The James Webb Space Telescope (JWST) has taken an astonishing new image of the Ring Nebula. This glowing, doughnut-shaped nebula has never been seen in such intricate detail before.
The Ring Nebula is about 2600 light years away in the direction of the constellation Lyra. It is what astronomers call a planetary nebula, which forms when a dying star blows off its outer layers to create a shroud of gas and dust.
By chance, this nebula happens to be oriented so that from Earth we view it face-on, with the stellar corpse in the centre circled by its titular ring of bright nitrogen and sulphur. The whole thing is enveloped in a veil of oxygen gas, which gives it a greenish tinge when the star’s light passes through it.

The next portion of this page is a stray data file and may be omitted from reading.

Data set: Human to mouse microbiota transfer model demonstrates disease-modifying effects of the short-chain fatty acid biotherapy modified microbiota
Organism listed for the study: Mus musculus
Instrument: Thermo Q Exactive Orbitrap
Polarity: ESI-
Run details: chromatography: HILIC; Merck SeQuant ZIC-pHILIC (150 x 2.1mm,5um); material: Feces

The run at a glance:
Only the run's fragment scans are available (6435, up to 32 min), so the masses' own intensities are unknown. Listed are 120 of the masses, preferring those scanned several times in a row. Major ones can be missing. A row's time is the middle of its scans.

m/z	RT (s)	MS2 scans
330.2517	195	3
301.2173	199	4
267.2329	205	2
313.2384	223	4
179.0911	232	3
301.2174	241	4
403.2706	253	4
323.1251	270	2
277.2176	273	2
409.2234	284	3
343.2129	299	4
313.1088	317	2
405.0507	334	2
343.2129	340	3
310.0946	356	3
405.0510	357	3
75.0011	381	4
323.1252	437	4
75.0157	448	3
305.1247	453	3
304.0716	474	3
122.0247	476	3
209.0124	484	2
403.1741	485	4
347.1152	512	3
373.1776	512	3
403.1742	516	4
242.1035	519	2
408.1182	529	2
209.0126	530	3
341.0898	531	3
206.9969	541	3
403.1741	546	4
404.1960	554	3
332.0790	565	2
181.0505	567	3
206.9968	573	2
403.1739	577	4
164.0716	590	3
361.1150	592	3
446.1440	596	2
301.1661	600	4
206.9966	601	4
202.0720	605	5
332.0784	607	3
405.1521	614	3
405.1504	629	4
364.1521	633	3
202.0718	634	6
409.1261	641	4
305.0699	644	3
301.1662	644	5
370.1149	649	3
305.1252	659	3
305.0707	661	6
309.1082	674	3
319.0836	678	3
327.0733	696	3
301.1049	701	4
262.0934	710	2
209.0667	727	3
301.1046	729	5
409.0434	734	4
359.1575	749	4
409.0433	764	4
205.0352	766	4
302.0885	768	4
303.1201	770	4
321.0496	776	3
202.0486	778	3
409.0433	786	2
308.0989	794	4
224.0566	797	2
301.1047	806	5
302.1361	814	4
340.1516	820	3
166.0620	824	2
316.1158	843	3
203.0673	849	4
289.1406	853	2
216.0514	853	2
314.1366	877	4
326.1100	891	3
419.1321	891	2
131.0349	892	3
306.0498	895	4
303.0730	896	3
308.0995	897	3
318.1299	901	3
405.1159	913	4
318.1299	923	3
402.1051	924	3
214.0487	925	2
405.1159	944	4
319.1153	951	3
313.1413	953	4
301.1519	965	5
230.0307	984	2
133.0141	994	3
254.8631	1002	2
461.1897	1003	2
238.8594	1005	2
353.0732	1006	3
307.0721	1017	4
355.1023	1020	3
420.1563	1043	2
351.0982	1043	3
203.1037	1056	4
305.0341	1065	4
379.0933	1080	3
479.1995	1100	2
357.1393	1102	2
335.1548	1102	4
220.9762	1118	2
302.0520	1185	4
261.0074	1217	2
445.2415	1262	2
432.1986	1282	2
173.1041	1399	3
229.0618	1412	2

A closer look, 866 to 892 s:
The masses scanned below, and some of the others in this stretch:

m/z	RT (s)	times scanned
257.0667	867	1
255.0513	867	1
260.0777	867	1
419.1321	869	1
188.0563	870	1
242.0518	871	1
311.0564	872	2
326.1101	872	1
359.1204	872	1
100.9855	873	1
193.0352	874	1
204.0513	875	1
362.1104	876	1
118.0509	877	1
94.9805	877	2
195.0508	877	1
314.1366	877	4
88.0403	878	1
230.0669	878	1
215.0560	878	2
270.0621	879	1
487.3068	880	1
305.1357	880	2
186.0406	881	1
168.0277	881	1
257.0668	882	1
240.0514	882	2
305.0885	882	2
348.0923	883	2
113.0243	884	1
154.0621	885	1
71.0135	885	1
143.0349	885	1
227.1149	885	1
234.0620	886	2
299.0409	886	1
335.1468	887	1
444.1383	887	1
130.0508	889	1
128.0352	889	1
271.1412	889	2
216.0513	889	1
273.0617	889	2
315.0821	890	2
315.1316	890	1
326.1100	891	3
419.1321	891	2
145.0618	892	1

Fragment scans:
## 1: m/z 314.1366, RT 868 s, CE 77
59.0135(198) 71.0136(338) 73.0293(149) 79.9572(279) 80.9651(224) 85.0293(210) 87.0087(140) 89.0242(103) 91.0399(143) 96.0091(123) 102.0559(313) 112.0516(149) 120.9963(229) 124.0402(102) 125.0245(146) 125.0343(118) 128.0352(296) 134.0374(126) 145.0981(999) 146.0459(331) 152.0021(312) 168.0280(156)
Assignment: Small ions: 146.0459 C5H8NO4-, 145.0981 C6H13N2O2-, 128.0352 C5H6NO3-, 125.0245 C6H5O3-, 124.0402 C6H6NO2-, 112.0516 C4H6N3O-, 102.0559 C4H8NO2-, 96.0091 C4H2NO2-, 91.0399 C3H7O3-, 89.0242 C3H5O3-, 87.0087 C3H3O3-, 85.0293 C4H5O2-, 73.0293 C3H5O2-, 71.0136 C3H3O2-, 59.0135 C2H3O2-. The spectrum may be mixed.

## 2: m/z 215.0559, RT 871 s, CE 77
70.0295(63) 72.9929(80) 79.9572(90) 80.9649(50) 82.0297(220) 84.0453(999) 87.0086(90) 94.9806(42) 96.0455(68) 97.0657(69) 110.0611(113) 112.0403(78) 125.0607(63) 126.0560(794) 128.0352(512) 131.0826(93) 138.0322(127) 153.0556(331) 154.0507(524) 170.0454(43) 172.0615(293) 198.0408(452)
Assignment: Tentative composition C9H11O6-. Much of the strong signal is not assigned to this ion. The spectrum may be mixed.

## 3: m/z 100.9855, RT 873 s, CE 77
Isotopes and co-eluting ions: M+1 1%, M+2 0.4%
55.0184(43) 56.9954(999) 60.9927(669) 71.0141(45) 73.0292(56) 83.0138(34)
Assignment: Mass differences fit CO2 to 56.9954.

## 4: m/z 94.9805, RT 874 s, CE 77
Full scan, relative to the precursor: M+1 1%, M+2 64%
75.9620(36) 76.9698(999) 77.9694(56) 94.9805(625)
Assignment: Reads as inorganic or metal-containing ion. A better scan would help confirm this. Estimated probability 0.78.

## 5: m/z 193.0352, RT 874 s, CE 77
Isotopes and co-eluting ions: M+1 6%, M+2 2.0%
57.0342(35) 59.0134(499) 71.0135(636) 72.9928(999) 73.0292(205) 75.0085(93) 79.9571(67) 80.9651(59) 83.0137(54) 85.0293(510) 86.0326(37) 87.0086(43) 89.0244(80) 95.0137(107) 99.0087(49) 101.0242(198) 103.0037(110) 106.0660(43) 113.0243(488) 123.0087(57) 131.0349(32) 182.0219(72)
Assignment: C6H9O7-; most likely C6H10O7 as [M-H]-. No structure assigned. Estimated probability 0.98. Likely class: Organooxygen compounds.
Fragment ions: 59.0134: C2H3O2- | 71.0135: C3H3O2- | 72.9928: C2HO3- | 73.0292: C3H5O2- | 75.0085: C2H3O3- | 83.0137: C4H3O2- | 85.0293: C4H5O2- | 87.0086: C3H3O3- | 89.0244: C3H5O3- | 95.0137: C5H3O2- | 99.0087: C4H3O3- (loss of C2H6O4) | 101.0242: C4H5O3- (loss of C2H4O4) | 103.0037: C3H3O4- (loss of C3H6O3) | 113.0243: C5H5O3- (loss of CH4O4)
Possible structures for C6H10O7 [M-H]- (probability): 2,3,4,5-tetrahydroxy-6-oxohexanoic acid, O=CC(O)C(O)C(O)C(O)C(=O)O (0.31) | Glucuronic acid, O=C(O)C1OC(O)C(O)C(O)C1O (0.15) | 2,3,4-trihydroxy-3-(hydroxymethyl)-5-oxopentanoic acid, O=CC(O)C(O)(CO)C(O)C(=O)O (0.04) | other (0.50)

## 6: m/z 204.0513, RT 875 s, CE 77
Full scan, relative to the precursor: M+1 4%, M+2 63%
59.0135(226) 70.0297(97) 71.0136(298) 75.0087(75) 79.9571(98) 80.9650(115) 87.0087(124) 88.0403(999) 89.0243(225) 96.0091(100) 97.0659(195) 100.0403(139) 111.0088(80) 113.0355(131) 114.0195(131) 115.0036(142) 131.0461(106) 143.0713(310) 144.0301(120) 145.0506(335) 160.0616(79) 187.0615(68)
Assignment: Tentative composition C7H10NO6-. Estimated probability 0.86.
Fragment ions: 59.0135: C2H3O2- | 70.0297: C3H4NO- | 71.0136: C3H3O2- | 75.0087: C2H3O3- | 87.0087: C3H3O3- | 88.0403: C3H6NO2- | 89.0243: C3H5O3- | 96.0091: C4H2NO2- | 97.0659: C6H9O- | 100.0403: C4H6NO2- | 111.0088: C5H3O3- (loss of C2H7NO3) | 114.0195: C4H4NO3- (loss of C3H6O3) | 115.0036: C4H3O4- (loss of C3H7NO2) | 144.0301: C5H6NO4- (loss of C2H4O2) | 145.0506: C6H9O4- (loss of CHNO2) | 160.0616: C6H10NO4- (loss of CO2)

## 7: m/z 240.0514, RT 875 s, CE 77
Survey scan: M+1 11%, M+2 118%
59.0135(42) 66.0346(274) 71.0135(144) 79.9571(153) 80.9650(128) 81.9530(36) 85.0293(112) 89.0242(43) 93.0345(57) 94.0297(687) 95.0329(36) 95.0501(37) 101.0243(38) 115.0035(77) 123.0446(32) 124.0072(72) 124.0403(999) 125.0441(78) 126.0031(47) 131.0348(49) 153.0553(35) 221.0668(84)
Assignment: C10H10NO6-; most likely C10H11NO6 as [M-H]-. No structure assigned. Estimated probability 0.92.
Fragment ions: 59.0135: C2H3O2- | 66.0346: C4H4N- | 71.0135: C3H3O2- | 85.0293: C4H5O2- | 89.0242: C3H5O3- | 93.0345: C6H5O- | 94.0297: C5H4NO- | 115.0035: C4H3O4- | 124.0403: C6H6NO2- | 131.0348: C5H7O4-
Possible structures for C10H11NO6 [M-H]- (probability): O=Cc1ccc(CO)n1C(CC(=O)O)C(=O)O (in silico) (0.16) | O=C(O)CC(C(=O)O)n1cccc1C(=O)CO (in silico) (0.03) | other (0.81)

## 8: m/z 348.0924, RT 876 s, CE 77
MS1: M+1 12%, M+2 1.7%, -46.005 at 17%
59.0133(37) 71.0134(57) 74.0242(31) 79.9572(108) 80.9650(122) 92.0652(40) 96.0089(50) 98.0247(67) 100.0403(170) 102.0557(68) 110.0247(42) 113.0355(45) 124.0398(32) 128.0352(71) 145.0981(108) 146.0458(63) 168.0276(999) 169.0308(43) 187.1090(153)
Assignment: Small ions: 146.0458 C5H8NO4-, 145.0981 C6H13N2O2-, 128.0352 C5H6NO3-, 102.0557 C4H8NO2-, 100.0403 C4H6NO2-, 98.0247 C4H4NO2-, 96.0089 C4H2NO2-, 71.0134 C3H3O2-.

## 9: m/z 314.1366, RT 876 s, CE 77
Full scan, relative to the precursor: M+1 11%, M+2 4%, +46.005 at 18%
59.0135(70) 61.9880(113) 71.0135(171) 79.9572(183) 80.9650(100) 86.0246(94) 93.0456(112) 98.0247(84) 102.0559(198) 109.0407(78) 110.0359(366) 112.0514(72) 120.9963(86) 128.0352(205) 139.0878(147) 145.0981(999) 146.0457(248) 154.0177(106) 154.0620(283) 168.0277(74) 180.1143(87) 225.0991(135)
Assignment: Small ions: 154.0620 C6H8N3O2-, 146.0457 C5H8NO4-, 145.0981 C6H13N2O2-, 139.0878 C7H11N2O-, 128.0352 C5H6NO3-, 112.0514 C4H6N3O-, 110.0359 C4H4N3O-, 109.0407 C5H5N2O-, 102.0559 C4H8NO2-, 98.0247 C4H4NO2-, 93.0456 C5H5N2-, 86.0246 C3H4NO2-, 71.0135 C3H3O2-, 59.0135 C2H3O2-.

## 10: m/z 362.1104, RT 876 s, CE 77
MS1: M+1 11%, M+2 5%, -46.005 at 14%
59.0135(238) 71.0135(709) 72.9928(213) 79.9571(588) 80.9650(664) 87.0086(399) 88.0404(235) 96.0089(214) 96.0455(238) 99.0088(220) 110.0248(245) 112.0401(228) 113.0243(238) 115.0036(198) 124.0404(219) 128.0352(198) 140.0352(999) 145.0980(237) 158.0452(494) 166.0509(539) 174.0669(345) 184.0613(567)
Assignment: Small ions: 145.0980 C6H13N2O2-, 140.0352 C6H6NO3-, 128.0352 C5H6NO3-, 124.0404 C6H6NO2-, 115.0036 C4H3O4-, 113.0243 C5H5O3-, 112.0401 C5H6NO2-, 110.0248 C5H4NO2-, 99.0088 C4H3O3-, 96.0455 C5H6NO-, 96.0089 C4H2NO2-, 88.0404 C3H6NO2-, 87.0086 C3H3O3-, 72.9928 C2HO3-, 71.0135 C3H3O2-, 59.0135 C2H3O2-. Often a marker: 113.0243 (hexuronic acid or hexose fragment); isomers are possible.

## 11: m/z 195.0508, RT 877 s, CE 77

“We are witnessing the final chapters of a star’s life, a preview of the Sun’s distant future so to speak,” said Mike Barlow at University College London in a statement. “We can use the Ring Nebula as our laboratory to study how planetary nebulae form and evolve.”
The inner workings of the Ring Nebula and others like it are extraordinarily complex, with dense knots of gas, wispy clouds and gauzy bubbles, all interacting with one another in ways researchers don’t entirely understand. The new observations from JWST reveal the area near the star in unprecedented detail, which should make it easier to figure out what is happening there.
They also include information about the chemical makeup of the nebula. “We even found large carbonaceous molecules in this object, and we have no clear idea how they got there, yet,” said Els Peeters at Western University in Canada in a statement. These molecules may be evidence that the chemical interactions occurring in planetary nebulae are just as complicated as the physical ones.